This review is featured in the latest podcast from The HT Guys
As luck would have it, the wonderful people at Magnolia Audio Video in our local Best Buy in Mission Viejo had the TV and were willing to help us out. They were great; allowing us to come by a little before they opened and play with the TV for a while. They hooked up aBlu -ray player for us, let us turn on some of the other sets to do side by side comparisons, even let us go a little nuts for a while, tweaking settings and playing our own discs. It was an "in store" review, but was a close to an "on site" review as we could have had. They really went out of their way to make us feel at home. If you haven't been to a Magnolia in your area, you should really check it out. It's a great, non-threatening place to demo home theater gear.
Let's start with the best of the best. Using a 1080p Blu-ray source, the TV look absolutely flawless - perhaps the best 1080p display we've seen. The colors were amazing, the detail was phenomenal and the blacks were the blackest (is that a word?) we've seen on a digital display. We watched a couple 1080p movies and they all looked great. The TV didn't work with 1080p/24, so we had to have theBlu-ray player, a Sony BDP-S1, do the conversion to 1080p/60. Moving down the list to HD content, the set did well. Not exceptional, but not bad. It looked good on 1080i and 720p, but actually didn't look any better with those two formats than the 720p model we reviewed a couple weeks ago. For HD material it performed exactly like you would expect. It doesn't make the 720p or 1080i look any better, and it probably doesn't need to.
Stepping down again to bad HD content - overly compressed 720p running on Magnolia's loop - the 1080p started to show all those extra pixels. Blowing that bad content up just didn't work out well. The 720p TV seemed to handle it much better. There was more noise, more shimmering, more macro-blocking - essentially more of everything you don't want - on the 1080p set. Moving on down the ladder to your standard 480i DVD content, the set did surprisingly well. After watching the bad HD stuff, we didn't have high hopes for the DVDs, but they looked just as good on the 1080p set as they did on any other TV we looked at. We liked watching DVDs on it.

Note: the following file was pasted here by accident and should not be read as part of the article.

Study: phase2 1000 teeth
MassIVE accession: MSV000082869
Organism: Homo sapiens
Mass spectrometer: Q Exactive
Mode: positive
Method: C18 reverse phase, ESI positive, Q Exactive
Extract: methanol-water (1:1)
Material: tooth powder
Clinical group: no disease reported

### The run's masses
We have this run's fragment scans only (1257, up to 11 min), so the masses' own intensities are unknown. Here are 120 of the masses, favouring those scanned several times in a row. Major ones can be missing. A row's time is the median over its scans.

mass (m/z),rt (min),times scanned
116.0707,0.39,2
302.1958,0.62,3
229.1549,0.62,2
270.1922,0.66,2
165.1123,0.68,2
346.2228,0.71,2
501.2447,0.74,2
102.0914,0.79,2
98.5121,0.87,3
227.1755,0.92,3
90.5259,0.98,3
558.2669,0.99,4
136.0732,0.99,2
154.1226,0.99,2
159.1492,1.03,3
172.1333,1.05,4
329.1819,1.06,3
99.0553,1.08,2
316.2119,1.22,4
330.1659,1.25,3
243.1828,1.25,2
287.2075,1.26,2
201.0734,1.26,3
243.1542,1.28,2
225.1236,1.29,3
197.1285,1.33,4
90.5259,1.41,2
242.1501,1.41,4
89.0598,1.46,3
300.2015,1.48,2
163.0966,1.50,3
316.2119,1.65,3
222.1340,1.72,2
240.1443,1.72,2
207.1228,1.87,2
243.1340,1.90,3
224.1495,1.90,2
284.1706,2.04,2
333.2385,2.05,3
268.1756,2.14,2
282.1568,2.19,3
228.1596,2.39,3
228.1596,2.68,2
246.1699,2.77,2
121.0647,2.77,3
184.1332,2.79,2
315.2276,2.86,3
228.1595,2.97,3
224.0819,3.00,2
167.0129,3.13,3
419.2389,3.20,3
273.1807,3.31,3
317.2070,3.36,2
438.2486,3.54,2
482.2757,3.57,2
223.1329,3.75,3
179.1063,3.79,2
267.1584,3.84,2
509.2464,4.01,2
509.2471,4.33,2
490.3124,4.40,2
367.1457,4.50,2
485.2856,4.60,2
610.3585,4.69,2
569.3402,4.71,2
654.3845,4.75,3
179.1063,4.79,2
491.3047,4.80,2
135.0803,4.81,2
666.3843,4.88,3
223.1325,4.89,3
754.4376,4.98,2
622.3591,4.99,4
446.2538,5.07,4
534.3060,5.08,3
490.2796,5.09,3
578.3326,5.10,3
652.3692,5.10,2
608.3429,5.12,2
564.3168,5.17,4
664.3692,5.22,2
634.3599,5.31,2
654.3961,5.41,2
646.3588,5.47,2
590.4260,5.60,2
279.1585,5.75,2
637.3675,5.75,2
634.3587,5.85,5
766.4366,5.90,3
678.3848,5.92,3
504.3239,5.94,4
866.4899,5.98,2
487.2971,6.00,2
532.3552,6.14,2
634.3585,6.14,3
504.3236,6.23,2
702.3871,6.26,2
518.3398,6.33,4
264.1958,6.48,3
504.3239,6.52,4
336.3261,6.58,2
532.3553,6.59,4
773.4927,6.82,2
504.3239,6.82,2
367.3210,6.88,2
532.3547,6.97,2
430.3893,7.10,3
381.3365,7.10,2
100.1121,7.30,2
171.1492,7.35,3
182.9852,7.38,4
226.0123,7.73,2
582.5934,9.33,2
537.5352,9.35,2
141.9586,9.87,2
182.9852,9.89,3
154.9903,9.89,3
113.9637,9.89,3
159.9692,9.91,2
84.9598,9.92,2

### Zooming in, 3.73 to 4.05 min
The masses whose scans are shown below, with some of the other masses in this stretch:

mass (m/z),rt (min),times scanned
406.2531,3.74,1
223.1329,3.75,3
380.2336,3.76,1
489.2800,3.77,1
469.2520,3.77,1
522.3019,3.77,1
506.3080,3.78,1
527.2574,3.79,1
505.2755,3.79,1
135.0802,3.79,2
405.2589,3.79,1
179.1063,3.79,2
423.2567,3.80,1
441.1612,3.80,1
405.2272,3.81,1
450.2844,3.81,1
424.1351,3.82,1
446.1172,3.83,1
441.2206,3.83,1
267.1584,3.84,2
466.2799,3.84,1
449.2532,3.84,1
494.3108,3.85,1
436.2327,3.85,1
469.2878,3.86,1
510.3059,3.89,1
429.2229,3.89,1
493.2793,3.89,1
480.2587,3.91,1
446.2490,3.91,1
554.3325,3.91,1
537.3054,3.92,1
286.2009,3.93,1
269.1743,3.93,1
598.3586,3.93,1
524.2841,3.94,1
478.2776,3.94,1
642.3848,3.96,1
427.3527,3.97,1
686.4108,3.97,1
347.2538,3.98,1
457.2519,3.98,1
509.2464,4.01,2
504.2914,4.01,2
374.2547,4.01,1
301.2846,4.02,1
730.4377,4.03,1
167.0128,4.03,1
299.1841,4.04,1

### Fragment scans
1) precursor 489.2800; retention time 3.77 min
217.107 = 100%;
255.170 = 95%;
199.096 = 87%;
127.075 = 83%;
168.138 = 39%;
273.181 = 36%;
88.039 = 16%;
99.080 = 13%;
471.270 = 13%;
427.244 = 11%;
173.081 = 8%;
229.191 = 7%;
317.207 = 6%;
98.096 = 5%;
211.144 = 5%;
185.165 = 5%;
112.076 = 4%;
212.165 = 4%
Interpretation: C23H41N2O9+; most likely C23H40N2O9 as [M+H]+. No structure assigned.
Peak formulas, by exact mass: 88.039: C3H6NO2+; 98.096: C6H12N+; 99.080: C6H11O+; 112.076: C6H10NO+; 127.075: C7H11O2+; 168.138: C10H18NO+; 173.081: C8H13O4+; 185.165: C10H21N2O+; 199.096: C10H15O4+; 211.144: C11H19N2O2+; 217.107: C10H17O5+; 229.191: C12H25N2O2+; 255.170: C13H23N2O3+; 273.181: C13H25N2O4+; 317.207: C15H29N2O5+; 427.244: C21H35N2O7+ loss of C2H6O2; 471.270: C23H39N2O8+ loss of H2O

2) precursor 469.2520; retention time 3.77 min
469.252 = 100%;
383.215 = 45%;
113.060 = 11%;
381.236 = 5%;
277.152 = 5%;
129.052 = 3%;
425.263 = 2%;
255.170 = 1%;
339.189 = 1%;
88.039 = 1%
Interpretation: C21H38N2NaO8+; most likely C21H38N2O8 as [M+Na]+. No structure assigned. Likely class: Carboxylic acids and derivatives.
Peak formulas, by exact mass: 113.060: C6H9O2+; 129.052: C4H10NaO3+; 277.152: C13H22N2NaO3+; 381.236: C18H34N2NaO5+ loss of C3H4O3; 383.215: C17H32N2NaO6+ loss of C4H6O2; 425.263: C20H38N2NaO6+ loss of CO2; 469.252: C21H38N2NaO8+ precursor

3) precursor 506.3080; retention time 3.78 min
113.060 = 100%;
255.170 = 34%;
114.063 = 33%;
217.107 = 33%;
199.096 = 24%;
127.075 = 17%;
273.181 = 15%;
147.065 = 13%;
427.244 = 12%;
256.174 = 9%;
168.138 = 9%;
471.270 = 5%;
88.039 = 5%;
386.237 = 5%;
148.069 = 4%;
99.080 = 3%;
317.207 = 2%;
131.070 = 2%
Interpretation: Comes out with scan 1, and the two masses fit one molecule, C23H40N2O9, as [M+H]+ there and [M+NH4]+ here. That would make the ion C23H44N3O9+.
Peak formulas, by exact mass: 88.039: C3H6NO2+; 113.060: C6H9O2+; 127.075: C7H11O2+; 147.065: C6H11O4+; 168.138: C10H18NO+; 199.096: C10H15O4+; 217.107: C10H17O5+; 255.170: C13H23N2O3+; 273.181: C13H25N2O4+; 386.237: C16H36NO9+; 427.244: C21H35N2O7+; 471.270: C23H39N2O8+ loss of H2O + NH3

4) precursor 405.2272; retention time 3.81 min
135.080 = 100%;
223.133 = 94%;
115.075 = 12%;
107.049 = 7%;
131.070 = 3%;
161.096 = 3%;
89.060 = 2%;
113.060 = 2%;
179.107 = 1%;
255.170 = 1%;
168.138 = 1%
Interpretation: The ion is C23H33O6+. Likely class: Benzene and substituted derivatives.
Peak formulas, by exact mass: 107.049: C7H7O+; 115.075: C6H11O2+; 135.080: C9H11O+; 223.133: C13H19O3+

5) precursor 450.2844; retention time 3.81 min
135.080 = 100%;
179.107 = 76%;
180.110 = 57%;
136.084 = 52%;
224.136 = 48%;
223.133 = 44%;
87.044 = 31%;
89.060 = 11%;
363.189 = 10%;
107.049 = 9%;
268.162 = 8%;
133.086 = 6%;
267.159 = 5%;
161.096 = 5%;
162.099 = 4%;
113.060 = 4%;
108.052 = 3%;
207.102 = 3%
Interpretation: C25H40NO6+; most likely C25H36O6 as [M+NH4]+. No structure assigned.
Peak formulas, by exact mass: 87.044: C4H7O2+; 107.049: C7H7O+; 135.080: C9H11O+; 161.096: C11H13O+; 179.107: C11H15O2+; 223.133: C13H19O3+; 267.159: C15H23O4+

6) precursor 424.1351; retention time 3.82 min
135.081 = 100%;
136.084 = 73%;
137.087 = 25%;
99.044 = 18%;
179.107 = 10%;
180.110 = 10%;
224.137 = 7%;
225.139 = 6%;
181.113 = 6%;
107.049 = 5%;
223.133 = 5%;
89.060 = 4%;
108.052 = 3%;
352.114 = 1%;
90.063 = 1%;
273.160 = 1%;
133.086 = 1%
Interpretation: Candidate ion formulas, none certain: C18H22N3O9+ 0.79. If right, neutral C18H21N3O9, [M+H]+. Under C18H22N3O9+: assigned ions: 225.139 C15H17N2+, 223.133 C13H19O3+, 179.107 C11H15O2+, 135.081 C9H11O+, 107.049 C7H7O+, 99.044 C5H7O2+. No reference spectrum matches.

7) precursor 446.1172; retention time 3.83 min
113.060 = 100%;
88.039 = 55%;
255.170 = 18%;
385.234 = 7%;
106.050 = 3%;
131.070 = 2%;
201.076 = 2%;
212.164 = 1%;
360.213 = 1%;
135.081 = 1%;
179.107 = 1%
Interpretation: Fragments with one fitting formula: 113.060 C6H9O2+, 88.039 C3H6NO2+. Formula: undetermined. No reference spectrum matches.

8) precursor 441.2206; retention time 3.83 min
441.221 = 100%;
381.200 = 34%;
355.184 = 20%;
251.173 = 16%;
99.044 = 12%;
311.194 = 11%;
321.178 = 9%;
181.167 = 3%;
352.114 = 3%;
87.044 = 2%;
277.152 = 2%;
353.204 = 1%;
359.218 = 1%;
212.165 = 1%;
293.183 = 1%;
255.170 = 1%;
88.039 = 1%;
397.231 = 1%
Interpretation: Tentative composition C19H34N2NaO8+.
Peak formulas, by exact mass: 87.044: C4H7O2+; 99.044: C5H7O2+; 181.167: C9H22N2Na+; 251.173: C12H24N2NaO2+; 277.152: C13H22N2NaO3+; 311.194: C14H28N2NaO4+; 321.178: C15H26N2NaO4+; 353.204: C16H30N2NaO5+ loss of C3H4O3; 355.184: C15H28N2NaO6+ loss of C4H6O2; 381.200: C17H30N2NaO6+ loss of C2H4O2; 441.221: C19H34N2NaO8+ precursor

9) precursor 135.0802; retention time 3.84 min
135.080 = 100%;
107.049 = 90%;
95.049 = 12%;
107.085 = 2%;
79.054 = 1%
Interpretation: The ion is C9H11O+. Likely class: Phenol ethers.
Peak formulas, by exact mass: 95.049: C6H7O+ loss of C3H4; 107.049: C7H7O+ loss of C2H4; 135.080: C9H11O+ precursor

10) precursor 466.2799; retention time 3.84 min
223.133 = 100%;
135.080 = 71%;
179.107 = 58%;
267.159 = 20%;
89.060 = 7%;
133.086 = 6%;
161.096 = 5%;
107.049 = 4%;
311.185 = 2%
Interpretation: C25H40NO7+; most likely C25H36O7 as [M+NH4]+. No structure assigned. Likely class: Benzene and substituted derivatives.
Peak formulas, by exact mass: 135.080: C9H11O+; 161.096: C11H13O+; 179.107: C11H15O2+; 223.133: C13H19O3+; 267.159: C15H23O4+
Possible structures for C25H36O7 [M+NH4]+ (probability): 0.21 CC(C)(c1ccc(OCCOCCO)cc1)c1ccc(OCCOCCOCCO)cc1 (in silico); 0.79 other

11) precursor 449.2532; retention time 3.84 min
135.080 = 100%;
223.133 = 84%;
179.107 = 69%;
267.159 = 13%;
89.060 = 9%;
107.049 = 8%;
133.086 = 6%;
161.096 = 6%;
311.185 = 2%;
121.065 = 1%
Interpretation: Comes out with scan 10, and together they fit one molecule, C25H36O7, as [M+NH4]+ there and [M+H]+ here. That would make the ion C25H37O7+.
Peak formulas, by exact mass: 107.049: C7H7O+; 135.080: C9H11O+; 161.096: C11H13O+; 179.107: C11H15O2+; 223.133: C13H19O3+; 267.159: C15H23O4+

As far as the specs go, the plasma is, of course, 1920x1080 resolution, or 1080p. It has a 5000:1 contrast ratio, built-in ATSC, QAM and NTSC tuners and 2 HDMI inputs, each of which supports 1080p/60 and Panasonic's EZ Sync control protocol. It has a sleek black bezel with stereo speakers included. The stereo speakers sound nice, but you really don't want to use them for movie watching. Just like any other TV, they miss all the highs, lows and subtle details of a soundtrack. But for news or sit-coms, they'd probably do just fine. The remote is functional and the menus are very easy to use.
We were very pleased with the 60U's performance and likewise we are pleased with the 75U. The TV does a great job with bright HD content. Colors are accurate and skins tones look natural. We found that dark scenes were not a problem for this TV and it we were able to make out detail even with the most demanding material. LCDs are making great strides with black but it is still difficult to beat a plasma. The television produced very black blacks. So far this sounds pretty much like the review of the 60U TV. Well we did have two issues with the picture performance of the 60U that were addressed with this TV.
Posted by The HT Guys, May 30, 2007 8:52 AM
About The HT GuysThe HT Guys, Ara Derderian and Braden Russell, are Engineers who formerly worked for the Advanced Digital Systems Group (ADSG) of Sony Pictures Entertainment. ADSG was the R&D unit of the sound department producing products for movie theaters and movie studios.
Two of the products they worked on include the DCP-1000 and DADR-5000. The DCP is a digital cinema processor used in movie theaters around the world. The DADR-5000 is a disk-based audio dubber used on Hollywood sound stages.
ADSG was awarded a Technical Academy Award by the Academy of Motion Picture Arts and Sciences in 2000 for the development of the DADR-5000. Ara holds three patents for his development work in Digital Cinema and Digital Audio Recording.
Every week they put together a podcast about High Definition TV and Home Theater. Each episode brings news from the A/V world, helpful product reviews and insights and help in demystifying and simplifying HDTV and home theater.